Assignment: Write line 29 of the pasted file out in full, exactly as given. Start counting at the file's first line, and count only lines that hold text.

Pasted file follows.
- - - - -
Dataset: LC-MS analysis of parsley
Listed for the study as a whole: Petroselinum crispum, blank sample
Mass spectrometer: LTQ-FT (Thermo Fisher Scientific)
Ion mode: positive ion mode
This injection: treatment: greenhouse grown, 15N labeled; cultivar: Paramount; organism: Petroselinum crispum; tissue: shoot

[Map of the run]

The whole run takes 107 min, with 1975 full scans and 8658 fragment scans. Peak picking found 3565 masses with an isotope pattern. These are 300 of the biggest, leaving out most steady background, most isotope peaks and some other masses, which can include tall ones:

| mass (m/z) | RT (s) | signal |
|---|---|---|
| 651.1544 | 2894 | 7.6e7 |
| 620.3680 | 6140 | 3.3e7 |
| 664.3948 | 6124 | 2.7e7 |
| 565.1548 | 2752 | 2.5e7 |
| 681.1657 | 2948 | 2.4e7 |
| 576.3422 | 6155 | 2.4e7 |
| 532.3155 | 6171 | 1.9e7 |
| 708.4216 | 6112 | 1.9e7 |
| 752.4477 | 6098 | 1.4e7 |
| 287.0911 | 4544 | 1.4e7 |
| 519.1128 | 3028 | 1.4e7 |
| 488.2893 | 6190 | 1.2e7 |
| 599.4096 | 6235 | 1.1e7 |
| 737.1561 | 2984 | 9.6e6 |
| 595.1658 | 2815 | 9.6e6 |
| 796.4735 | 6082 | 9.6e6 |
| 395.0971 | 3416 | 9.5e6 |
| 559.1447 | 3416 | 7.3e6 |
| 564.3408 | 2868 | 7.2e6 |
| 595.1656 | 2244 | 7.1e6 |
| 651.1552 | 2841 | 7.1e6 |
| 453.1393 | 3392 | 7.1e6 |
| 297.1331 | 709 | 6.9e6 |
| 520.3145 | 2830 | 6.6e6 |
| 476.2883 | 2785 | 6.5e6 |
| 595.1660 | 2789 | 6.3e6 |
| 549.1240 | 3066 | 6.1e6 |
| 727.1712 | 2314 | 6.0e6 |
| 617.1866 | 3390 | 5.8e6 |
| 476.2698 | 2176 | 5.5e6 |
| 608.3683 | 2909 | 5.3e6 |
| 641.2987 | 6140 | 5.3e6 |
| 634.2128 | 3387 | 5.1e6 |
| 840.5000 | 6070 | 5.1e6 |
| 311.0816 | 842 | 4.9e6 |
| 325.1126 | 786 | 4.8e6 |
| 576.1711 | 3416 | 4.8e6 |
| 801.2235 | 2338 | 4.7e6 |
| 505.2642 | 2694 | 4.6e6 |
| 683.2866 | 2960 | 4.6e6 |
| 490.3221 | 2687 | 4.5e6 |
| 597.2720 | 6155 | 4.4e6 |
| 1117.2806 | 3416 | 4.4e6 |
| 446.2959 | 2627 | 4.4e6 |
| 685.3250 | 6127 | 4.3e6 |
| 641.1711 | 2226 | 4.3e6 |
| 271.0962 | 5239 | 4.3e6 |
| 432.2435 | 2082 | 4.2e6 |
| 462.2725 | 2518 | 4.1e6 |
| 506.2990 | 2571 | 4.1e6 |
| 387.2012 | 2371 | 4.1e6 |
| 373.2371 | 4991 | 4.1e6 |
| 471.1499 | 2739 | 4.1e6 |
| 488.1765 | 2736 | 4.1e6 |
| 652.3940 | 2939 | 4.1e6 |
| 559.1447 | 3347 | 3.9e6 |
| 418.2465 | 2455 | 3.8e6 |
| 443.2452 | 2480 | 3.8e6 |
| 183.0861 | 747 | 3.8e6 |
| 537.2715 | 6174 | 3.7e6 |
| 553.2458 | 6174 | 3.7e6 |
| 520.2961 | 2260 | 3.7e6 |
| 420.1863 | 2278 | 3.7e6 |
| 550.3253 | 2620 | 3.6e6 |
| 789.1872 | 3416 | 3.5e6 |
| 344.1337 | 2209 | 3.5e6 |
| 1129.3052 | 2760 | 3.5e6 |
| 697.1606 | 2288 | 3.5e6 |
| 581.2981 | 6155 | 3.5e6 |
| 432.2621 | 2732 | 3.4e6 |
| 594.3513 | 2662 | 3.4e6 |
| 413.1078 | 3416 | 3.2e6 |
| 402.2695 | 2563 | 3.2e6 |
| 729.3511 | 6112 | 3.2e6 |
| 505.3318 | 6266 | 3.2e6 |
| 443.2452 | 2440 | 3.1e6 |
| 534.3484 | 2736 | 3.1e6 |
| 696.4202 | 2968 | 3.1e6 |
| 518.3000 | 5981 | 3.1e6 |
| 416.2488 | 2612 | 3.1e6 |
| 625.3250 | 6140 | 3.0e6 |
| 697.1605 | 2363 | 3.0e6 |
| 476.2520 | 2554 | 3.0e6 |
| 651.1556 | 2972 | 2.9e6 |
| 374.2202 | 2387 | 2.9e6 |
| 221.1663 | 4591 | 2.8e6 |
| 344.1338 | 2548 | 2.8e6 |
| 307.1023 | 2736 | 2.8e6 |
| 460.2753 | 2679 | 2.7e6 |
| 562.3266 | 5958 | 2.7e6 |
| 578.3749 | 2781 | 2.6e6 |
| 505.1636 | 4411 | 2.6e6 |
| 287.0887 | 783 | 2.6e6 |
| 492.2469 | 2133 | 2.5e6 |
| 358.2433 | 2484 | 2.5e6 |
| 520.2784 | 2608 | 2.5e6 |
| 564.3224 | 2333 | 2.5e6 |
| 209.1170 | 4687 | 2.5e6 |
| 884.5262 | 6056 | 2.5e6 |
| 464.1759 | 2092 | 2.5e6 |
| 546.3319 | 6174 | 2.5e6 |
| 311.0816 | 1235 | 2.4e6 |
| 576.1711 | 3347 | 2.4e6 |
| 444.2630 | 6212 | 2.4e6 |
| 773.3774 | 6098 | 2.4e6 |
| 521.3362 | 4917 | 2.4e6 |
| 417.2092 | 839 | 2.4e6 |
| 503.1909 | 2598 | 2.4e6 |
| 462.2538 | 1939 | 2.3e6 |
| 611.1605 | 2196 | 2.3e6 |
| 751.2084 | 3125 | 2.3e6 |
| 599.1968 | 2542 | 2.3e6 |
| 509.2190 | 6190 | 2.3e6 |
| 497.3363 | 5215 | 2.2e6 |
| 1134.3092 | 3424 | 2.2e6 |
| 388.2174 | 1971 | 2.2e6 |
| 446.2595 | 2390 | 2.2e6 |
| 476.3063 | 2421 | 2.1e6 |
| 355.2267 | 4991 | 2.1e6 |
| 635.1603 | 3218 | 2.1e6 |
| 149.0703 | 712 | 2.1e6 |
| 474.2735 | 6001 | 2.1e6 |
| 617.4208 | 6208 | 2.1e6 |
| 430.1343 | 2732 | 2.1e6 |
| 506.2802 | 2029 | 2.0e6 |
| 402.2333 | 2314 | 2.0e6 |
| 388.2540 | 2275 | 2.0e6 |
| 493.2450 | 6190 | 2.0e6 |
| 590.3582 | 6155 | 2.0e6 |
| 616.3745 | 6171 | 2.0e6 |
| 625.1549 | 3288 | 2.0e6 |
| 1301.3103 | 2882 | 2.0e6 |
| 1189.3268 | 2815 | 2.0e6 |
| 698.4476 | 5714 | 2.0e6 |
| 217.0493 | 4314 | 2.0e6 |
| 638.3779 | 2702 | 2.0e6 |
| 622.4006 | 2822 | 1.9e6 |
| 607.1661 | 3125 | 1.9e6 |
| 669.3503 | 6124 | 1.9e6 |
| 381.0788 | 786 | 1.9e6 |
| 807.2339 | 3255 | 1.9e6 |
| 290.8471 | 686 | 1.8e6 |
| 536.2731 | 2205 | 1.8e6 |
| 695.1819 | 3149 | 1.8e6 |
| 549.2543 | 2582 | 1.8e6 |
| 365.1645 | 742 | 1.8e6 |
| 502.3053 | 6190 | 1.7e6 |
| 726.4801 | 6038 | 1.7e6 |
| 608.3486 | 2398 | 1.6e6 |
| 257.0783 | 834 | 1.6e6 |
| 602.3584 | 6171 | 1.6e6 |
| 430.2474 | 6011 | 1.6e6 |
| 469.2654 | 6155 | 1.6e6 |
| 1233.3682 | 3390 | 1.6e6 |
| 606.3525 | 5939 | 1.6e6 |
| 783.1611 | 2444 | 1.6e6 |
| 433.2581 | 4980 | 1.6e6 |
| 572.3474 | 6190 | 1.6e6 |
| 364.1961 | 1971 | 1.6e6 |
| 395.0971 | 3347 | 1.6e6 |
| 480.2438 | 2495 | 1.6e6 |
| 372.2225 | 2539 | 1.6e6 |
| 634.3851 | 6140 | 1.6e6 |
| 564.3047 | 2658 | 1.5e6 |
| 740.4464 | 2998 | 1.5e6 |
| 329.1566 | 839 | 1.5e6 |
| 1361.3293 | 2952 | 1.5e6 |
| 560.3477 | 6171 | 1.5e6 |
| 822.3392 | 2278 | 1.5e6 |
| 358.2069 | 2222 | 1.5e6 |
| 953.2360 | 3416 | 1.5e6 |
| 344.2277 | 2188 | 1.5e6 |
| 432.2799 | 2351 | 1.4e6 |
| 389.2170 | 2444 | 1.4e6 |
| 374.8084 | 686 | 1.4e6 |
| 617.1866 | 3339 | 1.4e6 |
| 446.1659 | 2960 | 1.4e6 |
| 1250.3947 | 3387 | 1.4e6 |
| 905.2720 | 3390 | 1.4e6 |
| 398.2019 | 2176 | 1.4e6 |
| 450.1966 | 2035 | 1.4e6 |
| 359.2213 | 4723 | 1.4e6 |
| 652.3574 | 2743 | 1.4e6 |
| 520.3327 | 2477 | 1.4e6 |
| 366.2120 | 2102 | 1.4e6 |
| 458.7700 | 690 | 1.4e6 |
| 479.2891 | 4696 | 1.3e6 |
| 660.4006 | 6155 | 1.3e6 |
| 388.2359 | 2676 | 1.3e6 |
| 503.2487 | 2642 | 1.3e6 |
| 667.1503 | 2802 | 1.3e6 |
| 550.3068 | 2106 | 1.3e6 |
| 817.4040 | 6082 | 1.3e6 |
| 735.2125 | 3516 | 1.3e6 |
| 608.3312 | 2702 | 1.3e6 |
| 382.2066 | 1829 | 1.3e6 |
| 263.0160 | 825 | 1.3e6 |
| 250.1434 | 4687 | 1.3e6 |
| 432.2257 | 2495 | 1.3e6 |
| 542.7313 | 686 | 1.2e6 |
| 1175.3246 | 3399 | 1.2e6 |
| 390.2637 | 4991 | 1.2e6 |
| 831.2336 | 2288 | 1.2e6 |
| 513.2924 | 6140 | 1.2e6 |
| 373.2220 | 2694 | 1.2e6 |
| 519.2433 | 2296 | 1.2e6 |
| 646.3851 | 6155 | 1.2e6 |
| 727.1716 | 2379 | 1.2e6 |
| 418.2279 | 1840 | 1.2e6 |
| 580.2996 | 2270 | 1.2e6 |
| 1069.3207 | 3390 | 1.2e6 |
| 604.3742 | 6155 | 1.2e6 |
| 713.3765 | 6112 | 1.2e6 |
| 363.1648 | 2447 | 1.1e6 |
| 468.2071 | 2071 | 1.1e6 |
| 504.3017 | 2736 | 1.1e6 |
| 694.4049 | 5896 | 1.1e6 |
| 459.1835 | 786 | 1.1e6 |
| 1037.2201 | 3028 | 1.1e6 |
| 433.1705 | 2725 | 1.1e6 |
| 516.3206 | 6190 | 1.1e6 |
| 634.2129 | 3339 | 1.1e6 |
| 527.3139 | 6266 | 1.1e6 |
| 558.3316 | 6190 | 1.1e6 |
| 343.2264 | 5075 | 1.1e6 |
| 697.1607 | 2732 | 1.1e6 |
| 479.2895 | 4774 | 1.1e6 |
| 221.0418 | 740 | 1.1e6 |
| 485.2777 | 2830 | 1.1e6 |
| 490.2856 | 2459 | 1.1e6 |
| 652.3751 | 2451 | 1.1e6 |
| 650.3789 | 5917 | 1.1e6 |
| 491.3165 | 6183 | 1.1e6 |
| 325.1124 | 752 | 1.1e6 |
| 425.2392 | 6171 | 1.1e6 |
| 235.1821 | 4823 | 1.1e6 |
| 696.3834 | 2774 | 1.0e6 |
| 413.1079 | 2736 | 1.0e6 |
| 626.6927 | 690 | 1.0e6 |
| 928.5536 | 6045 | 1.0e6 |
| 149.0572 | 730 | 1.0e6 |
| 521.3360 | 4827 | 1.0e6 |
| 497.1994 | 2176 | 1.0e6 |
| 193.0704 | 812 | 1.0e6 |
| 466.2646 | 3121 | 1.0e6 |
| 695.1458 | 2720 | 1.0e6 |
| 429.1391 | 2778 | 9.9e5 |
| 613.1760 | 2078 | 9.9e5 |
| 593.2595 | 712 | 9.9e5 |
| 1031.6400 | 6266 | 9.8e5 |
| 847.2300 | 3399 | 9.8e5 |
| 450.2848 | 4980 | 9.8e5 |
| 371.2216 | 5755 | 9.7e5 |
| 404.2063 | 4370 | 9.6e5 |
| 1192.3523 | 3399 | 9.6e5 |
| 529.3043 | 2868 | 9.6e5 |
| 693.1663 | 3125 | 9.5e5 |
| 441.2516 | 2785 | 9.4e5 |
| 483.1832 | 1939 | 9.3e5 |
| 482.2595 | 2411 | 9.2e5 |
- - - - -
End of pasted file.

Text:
| 595.1656 | 2244 | 7.1e6 |